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PGA Show 2018: Day 1 Recap



GolfWRX has spikes on the ground in the Sunshine State for the 2018 PGA Merchandise Show. Here’s a look at some of our coverage from the main page, forums, Twitter, and Instagram.

From the main page, we have a great look at Trackman’s latest technology, which shows impact location.

TrackMan 4 will have Impact Location feedback (2018 PGA Show Day 1)

And we have a deep dive into the FootJoy’s compelling, classic (and disruptive in a world of sneaker-style golf kicks) 1857 line.

FootJoy’s new 1857 shoes and apparel (2018 PGA Show Day 1)

Also, a thorough examination of Lamkin’s new grip offerings.

Lamkin’s new 2018 grips, including TS1, Sonar and Players Cord (2018 PGA Show Day 1)

…and a quick ook at Bushnell’s Ion 2 GPS watch.

Bushnell’s new iON 2 golf GPS watch (2018 PGA Show, Day 1)

If yesterday’s buffet of forum photos put Golden Corral to shame, the Day 1 spread is like the 300-dish deep Carnival World Buffet in Las Vegas. Now, there’s a bit of overlap as we had multiple Ansel Adams on the ground, but we trust you won’t mind.

2018 PGA Show: Footjoy 1857 Collection

2018 PGA Show: PUTTERS! Table Rock – Including Tad Moore, Scotty Cameron, Tyson Lamb

2018 PGA Show: Scotty Cameron Select Putters

2018 PGA Show: Callaway, Odyssey, Toulon Design

2018 PGA Show: Piretti, OUUL, Poptical, Golf Buddy

2018 PGA Show TaylorMade, Tech Devices, Simulators, Training Aids

2018 PGA Show: Srixon, Cleveland, XXIO

2018 PGA Show: Nippon, SeeMore      

2018 PGA Show Incl. Accra, FlightScope, Lynx, TaylorMade

2018 PGA Show: Oakley, Volvik

2018 PGA Show: Cobra Puma     

2018 PGA Show: Titleist, Vokey 

2018 PGA Show, Wednesday: FlightScope  

2018 PGA Show, Wednesday: Accra Golf Shafts

2018 PGA Show: Volvik, Callaway, Odyssey     

2018 PGA Show: Nikon, Swing Caddie

2018 PGA Show: Callaway, Sky Golf, OnOff

2018 PGA Show: Bushnell, FootJoy 1857, Scotty Cameron Select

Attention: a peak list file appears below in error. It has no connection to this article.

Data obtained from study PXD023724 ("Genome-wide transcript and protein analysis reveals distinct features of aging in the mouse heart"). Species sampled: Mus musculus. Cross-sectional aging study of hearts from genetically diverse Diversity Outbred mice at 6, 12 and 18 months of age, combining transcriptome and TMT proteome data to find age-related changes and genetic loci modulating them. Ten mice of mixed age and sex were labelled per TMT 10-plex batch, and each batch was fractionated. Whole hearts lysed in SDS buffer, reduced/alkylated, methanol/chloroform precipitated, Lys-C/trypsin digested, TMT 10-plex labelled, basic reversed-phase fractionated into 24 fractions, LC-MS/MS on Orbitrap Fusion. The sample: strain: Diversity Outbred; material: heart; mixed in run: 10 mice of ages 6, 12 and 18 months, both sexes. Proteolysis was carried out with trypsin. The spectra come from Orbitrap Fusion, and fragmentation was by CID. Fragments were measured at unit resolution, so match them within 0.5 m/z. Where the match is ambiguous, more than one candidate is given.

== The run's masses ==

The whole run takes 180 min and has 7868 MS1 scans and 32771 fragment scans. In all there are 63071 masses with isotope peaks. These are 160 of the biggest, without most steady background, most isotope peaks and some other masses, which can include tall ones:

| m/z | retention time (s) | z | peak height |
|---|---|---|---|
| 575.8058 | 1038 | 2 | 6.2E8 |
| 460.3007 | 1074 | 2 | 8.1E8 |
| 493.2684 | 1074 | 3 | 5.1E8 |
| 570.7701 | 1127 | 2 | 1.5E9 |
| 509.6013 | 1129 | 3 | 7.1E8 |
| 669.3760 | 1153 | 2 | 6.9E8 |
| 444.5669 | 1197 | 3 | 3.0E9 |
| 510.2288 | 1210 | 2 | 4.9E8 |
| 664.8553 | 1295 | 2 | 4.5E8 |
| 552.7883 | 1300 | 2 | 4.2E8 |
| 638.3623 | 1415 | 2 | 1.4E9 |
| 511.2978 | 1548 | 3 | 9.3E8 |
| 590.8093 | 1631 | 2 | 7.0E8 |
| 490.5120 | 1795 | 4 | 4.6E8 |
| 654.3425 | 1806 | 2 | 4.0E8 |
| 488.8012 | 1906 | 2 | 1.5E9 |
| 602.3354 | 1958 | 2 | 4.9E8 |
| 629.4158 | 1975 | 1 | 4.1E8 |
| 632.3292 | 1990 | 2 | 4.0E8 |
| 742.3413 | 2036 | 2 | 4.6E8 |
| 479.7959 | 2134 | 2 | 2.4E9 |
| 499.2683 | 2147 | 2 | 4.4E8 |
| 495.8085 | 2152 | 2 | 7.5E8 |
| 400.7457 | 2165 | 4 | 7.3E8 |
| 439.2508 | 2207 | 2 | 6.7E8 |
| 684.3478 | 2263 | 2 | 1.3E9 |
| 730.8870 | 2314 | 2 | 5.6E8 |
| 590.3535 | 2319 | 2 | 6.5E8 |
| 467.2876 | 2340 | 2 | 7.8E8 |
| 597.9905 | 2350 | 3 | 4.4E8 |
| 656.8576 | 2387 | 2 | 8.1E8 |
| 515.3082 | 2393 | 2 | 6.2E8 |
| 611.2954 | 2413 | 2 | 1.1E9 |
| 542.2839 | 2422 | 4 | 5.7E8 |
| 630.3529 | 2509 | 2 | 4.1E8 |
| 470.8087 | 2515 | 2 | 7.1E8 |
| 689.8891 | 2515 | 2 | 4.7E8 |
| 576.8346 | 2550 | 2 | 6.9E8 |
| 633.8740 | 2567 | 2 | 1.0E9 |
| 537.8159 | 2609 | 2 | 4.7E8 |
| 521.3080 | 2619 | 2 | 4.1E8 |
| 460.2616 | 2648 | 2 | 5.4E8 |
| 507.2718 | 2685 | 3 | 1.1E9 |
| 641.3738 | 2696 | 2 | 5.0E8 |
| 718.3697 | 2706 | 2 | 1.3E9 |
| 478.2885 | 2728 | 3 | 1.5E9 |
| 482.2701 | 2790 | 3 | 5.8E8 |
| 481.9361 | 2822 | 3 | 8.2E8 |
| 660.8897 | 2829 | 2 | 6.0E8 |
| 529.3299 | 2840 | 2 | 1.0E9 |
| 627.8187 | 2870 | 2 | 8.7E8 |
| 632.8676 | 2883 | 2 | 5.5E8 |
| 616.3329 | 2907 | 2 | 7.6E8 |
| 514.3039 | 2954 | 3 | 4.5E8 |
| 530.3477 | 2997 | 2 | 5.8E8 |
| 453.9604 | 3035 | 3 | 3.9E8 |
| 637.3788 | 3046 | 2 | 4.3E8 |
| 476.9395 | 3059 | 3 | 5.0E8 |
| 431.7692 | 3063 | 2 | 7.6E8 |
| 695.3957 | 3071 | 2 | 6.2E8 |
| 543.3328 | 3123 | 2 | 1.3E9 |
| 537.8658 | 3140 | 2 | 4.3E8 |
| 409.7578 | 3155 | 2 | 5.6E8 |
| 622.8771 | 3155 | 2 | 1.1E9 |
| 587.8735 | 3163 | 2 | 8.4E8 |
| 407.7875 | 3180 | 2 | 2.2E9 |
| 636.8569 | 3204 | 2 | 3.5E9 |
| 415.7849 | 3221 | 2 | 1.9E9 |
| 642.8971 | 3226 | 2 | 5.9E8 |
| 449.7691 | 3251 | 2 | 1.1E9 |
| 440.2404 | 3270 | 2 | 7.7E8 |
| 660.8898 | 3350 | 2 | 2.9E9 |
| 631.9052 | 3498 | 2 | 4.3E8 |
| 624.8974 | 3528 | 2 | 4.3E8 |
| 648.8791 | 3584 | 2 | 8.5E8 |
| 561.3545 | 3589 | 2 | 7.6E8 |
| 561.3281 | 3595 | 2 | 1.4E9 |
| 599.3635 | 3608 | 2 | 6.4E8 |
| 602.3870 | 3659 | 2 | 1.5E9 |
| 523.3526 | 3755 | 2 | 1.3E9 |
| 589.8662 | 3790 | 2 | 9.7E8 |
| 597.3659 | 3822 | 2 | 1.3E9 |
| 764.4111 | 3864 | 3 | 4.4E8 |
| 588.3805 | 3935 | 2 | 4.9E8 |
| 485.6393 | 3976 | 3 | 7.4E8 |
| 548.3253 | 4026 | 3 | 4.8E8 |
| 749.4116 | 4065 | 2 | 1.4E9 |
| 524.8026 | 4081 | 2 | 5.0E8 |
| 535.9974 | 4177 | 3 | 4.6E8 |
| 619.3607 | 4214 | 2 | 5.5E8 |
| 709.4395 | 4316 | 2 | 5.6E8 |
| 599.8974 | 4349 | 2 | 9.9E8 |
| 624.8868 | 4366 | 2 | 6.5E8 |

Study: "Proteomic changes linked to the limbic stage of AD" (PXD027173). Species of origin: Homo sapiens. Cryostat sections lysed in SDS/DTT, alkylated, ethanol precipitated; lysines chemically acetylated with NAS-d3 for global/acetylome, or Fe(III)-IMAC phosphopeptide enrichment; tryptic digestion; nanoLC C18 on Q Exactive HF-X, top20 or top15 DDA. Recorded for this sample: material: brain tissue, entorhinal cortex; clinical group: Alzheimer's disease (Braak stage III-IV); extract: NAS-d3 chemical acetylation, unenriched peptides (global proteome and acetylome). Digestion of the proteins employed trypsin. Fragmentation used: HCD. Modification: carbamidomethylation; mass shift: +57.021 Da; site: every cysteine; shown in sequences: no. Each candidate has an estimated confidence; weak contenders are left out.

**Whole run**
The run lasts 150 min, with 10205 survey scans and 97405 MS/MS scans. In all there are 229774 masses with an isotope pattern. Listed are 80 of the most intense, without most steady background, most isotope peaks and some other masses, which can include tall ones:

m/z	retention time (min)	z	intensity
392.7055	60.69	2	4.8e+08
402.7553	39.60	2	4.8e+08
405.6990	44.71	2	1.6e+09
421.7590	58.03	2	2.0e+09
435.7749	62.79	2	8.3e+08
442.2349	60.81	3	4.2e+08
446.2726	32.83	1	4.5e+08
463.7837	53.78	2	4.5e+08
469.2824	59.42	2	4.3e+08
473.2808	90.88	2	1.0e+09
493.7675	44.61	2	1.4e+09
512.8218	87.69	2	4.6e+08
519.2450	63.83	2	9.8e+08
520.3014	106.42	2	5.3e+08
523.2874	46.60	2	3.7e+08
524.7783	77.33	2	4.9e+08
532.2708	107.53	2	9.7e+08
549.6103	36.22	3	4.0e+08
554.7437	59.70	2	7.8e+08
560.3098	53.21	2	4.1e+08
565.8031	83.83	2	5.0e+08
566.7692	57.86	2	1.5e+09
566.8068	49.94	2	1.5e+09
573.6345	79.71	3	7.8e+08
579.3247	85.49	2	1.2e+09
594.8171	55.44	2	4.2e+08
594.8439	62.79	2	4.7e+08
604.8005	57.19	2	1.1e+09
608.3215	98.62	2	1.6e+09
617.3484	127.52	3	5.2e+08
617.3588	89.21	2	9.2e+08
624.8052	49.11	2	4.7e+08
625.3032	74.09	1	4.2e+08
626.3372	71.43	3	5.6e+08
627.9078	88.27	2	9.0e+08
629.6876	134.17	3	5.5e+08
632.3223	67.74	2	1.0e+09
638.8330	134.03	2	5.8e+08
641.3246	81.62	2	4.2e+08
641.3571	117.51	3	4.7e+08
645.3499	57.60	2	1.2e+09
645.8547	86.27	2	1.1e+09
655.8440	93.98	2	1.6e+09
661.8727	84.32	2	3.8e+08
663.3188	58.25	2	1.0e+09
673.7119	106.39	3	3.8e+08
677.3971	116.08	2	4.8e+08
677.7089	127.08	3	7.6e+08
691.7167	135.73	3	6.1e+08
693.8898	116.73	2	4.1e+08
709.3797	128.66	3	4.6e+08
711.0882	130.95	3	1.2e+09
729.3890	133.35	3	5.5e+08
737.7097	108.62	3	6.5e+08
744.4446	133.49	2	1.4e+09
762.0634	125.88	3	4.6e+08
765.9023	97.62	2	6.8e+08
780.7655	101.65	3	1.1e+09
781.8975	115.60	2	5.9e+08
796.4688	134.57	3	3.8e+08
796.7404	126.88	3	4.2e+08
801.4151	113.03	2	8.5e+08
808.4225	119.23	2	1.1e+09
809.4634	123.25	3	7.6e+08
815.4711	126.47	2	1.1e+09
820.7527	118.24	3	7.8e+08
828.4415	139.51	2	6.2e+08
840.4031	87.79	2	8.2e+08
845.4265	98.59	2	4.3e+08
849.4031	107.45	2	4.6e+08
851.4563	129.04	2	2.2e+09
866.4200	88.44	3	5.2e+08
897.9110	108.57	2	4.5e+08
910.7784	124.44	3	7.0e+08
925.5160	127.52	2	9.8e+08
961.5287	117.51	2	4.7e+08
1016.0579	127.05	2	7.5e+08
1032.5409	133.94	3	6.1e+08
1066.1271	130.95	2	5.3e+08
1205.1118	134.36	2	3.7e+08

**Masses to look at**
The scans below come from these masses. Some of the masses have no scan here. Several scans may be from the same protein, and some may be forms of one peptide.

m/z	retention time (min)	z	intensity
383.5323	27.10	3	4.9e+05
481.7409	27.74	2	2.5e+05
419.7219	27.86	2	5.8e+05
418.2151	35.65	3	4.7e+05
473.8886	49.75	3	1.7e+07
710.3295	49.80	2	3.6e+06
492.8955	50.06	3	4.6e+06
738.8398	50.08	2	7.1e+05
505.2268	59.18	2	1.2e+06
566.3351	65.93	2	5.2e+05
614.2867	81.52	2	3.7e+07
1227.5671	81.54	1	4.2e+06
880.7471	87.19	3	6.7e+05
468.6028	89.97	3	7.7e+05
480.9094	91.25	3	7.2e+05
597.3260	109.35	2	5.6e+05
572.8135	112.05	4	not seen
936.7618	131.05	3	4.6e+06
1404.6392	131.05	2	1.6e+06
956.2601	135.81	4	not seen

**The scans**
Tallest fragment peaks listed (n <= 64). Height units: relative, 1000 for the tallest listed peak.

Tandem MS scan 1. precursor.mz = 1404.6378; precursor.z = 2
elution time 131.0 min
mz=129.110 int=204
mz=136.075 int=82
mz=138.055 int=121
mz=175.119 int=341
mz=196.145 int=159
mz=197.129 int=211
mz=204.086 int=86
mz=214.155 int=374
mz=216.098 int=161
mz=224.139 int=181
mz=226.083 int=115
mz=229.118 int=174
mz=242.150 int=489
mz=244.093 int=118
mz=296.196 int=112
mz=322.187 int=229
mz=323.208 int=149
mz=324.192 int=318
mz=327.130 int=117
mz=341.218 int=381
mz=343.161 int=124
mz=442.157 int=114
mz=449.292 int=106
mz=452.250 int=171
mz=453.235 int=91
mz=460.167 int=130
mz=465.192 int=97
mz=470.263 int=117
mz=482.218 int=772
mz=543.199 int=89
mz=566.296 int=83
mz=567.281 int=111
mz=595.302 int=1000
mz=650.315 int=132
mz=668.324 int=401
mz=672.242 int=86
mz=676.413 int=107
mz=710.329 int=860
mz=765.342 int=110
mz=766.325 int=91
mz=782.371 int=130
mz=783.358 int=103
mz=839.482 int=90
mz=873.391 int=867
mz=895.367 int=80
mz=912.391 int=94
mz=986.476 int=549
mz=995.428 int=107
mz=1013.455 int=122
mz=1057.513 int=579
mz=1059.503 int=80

2018 PGA Show: SeeMore, Ray Cook w/ John Daly, Cure, Golf Logix

2018 PGA Show: Puma, Cleveland, Srixon

2018 PGA Show: FootJoy, PING, Cobra

2018 PGA Show: TaylorMade, Game Golf, Titleist

2018 PGA Show New Lamkin grips

2018 PGA Show: TaylorMade Golf             

2018 PGA Show: Piretti Putters

From the Twitterverse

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1 Comment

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    Jan 27, 2018 at 5:47 pm

    There was an Asian company showing a small disc for $99 that can be used as a ball marker but showed the slope of the green. I don’t know if the disc actually showed the info or if it pared to a smart phone. I didn’t have a chance to return to the booth for info as I had appointments. Does anyone know the name of the company? The booth was near some of the golf tee companies.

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Whats in the Bag

Scottie Scheffler’s winning WITB: 2024 Masters



Driver: TaylorMade Qi10 (8 degrees @8.25) Buy here.
Shaft: Fujikura Ventus Black 7 X (45 inches)

3-wood: TaylorMade Qi10 (15 degrees) Buy here.
Shaft: Fujikura Ventus Black 8 X

Irons: Srixon ZU85 (3, 4) Buy here, TaylorMade P7TW (5-PW) Buy here.
Shafts: Nippon N.S. Pro Modus 3 Hybrid Prototype 10 X (3), True Temper Dynamic Gold Tour Issue X100

Wedges: Titleist Vokey Design SM8 (50-12F, 56-14F) Buy here, Titleist Vokey Design WedgeWorks Proto (60-T) Buy here.
Shafts: True Temper Dynamic Gold Tour Issue S400

Putter: TaylorMade Spider Tour X Buy here.
Grip: Golf Pride Pro Only Cord

Grips: Golf Pride Tour Velvet

Ball: Titleist Pro V1 Buy here.

Check out more in-hand photos of Scottie Scheffler’s clubs here.


The winning WITB is presented by 2nd Swing Golf. 2nd Swing has more than 100,000 new and pre-swung golf clubs available in six store locations and online. Check them out here.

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Whats in the Bag

WITB Time Machine: Danny Willett’s winning WITB, 2016 Masters



Driver: Callaway XR 16 (9 degrees)
Shaft: Mitsubishi Rayon Diamana W-Series 60 X
Length: 45.5 inches


3-wood: Callaway XR 16 (15 degrees)
Shaft: Mitsubishi Rayon Diamana W-Series 70X


5-wood: Callaway XR 16 (19 degrees)